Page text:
About 1,500 recordings of Armenian music will be catalogued under a grant provided by the Grammy Museum.
The Museum is giving $200,000 to 15 different organizations to do scientific music-related research and preserve important musical archives.
The money is coming from the Grammy Museum Grant Program, which has been established to support various music-related scientific research projects in addition to a number of archiving and preservation programs.
The Armenian Studies Program at California State University, Fresno will get $5,000 to catalogue 1,500 recordings on 78-rpm discs from the Armenian-American diaspora.
The collection represents the voices of musicians whose social, economic, and political status forced them out of their homeland. It was thus only in the emerging cosmopolitan American music scene that most of these artists were first able to be heard.
The Grammy Museum was established in 2008 to “cultivating a greater understanding of the history and significance of music.” Maintaining a physical locations in Los Angeles and Cleveland, Mississippi, the museum also hosts traveling exhibits and develops music-based educational programs and exhibits in addition to supporting historical music projects.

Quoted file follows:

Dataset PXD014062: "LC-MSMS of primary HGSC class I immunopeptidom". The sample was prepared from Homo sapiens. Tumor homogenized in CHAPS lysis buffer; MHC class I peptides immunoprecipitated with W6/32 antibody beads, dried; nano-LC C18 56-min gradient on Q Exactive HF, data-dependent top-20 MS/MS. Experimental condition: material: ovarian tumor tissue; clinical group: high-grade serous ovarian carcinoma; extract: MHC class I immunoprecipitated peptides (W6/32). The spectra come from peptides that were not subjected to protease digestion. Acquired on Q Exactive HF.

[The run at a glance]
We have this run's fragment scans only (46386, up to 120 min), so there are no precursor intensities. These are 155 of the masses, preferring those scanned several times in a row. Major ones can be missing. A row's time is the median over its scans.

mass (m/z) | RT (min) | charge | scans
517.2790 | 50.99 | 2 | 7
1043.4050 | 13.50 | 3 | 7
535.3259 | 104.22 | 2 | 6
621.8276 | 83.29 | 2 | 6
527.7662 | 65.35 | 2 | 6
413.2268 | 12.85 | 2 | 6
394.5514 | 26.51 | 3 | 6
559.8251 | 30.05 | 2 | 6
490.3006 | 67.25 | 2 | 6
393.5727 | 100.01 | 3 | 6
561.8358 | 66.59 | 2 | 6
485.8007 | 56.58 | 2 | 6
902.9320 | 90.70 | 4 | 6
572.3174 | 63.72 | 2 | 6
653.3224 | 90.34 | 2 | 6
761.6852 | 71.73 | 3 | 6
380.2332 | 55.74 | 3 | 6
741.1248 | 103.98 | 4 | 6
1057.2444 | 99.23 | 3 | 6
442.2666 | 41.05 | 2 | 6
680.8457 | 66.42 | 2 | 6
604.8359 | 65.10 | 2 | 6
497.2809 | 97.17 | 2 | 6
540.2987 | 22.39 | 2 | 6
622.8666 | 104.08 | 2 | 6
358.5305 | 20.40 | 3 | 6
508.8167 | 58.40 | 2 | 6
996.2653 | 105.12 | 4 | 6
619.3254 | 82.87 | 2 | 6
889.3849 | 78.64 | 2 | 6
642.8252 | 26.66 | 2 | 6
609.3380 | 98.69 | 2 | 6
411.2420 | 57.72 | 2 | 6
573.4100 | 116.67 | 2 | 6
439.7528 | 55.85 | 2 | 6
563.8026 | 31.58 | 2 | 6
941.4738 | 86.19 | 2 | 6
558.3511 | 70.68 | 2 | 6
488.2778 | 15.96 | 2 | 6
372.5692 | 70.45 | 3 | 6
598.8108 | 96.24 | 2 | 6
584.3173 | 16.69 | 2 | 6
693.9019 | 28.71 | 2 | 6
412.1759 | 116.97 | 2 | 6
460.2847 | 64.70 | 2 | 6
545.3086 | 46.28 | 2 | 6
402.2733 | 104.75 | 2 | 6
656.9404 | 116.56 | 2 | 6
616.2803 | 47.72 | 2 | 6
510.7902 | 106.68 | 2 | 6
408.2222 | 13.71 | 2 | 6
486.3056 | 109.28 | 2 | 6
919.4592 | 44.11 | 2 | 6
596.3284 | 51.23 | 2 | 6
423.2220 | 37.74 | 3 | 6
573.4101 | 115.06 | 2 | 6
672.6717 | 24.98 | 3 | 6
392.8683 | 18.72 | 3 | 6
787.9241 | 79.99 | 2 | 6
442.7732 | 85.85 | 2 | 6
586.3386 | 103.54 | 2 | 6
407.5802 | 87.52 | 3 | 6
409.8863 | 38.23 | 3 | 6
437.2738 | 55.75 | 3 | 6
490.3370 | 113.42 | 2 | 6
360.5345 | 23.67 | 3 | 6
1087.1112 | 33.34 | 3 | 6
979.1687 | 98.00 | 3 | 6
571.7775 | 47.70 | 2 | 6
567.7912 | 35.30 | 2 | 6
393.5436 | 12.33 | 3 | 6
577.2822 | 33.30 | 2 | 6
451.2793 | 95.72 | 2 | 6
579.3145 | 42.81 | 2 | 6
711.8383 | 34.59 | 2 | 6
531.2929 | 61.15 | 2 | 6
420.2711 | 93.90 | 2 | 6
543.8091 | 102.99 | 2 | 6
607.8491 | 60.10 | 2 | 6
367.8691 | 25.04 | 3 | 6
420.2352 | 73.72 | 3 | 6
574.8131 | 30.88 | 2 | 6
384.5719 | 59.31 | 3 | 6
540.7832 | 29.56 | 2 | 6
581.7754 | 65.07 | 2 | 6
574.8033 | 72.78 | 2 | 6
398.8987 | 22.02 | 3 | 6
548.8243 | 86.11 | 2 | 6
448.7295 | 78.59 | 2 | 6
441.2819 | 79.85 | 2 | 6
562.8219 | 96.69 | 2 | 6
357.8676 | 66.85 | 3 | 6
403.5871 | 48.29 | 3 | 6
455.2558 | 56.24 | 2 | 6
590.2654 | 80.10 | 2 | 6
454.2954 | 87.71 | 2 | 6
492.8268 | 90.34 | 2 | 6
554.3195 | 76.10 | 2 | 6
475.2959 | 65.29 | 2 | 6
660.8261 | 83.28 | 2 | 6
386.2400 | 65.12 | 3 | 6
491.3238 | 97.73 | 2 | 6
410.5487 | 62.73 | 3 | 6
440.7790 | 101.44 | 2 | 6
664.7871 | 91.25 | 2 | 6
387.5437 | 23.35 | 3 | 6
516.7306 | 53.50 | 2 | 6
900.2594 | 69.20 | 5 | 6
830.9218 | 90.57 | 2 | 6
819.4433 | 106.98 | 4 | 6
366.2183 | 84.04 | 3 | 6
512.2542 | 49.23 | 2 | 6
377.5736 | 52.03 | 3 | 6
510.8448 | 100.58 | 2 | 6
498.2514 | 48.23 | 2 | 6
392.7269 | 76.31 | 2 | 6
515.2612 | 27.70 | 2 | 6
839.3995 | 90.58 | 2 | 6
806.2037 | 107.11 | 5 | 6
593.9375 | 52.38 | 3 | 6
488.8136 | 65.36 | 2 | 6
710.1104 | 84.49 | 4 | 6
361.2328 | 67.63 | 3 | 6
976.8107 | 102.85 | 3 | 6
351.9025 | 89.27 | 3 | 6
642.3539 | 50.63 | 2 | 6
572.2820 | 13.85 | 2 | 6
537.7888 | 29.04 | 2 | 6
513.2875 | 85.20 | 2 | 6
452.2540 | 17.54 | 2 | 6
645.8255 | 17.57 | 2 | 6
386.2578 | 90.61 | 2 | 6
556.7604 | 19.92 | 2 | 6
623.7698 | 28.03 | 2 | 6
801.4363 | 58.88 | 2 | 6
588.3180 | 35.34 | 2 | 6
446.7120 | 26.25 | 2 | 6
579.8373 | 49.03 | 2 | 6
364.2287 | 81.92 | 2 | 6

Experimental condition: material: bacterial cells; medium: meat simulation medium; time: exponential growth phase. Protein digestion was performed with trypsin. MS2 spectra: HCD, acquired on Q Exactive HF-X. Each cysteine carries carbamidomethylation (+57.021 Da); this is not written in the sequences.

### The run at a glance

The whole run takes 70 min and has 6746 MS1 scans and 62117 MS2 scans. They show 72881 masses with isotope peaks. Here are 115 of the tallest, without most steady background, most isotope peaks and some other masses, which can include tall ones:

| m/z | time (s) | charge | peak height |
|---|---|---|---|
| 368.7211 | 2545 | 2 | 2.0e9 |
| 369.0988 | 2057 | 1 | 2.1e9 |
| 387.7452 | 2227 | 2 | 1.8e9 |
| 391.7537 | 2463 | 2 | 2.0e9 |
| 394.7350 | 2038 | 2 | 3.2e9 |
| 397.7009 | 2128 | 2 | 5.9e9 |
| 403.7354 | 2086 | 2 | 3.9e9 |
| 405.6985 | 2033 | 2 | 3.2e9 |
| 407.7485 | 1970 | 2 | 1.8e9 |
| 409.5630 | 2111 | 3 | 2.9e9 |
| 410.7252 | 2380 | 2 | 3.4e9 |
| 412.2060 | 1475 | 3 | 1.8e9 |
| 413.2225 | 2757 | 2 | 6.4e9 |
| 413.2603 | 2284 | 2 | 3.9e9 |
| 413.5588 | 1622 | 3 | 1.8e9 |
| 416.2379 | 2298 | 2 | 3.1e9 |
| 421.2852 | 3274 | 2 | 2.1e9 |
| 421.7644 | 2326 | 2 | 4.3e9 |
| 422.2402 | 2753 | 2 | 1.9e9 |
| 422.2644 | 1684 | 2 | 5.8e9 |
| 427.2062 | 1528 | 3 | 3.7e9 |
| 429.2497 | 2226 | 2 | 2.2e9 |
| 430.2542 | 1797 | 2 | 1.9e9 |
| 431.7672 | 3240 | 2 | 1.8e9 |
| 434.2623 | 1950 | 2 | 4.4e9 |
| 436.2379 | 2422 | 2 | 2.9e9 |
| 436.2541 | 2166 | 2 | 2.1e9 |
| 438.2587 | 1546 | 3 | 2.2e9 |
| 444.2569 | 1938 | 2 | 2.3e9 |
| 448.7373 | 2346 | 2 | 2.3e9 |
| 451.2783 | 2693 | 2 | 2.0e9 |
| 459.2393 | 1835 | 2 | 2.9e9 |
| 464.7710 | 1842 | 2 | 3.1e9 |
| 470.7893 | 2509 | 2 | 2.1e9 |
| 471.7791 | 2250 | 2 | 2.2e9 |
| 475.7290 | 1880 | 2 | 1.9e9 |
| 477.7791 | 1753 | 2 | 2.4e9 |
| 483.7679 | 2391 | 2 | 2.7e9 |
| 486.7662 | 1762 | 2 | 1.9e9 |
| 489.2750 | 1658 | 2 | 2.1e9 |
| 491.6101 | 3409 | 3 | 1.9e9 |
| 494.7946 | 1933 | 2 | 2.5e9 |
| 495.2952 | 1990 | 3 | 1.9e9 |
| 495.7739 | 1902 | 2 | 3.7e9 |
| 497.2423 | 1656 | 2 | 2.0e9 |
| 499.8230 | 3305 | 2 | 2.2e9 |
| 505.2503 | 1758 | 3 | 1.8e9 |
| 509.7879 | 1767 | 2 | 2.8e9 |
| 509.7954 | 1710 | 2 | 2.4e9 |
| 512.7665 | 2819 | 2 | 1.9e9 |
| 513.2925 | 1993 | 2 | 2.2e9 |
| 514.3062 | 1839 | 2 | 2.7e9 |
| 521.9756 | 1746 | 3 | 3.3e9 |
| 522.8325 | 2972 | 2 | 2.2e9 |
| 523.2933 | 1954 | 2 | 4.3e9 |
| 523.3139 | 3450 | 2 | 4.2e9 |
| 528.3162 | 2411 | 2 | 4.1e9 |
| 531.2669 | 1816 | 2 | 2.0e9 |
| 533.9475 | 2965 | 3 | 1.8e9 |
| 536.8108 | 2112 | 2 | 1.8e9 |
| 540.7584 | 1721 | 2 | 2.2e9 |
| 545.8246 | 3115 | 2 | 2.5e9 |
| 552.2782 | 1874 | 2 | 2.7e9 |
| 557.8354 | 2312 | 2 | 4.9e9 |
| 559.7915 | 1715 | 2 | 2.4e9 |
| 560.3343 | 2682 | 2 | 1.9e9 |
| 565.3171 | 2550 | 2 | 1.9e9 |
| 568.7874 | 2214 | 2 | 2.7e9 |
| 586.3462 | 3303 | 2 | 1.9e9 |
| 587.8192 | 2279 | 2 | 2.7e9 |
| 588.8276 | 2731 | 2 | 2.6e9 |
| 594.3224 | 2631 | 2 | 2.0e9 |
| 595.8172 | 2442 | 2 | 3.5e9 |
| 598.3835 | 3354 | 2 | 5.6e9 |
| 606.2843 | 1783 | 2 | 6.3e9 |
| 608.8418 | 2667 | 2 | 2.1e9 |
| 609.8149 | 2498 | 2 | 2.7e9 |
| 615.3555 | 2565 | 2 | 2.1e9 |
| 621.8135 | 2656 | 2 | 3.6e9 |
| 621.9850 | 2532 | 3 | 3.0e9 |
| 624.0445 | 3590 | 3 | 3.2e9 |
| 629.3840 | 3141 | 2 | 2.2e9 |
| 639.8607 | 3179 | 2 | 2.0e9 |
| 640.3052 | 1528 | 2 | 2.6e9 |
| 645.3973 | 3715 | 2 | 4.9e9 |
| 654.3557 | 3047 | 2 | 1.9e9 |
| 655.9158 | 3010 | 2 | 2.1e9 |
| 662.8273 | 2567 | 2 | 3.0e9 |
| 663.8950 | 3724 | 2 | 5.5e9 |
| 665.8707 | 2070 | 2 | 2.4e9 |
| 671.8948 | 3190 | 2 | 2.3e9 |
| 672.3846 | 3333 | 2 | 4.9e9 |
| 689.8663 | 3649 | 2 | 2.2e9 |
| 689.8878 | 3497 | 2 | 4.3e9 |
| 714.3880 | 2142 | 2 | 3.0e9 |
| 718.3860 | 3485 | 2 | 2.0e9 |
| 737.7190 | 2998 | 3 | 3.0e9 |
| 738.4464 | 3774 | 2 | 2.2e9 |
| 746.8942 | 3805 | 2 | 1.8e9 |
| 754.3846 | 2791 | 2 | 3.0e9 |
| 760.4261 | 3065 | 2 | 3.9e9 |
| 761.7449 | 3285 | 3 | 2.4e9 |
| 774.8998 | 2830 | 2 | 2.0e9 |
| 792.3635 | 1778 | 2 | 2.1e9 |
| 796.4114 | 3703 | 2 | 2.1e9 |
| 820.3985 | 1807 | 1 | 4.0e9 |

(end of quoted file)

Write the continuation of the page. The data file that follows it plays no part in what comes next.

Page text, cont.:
“The GRAMMY Museum Grant Program to date has awarded more than $7.5 million to more than 400 grantees,” said Michael Sticka, executive director of the Grammy Museum, in a press release.
“The work we help fund includes an impressive array of projects that are at the forefront of exploring music’s beneficial intersection with science, and that maintain our musical legacy for future generations. The initiatives announced today exemplify the Museum’s mission to uphold music’s value in our lives and shared culture.”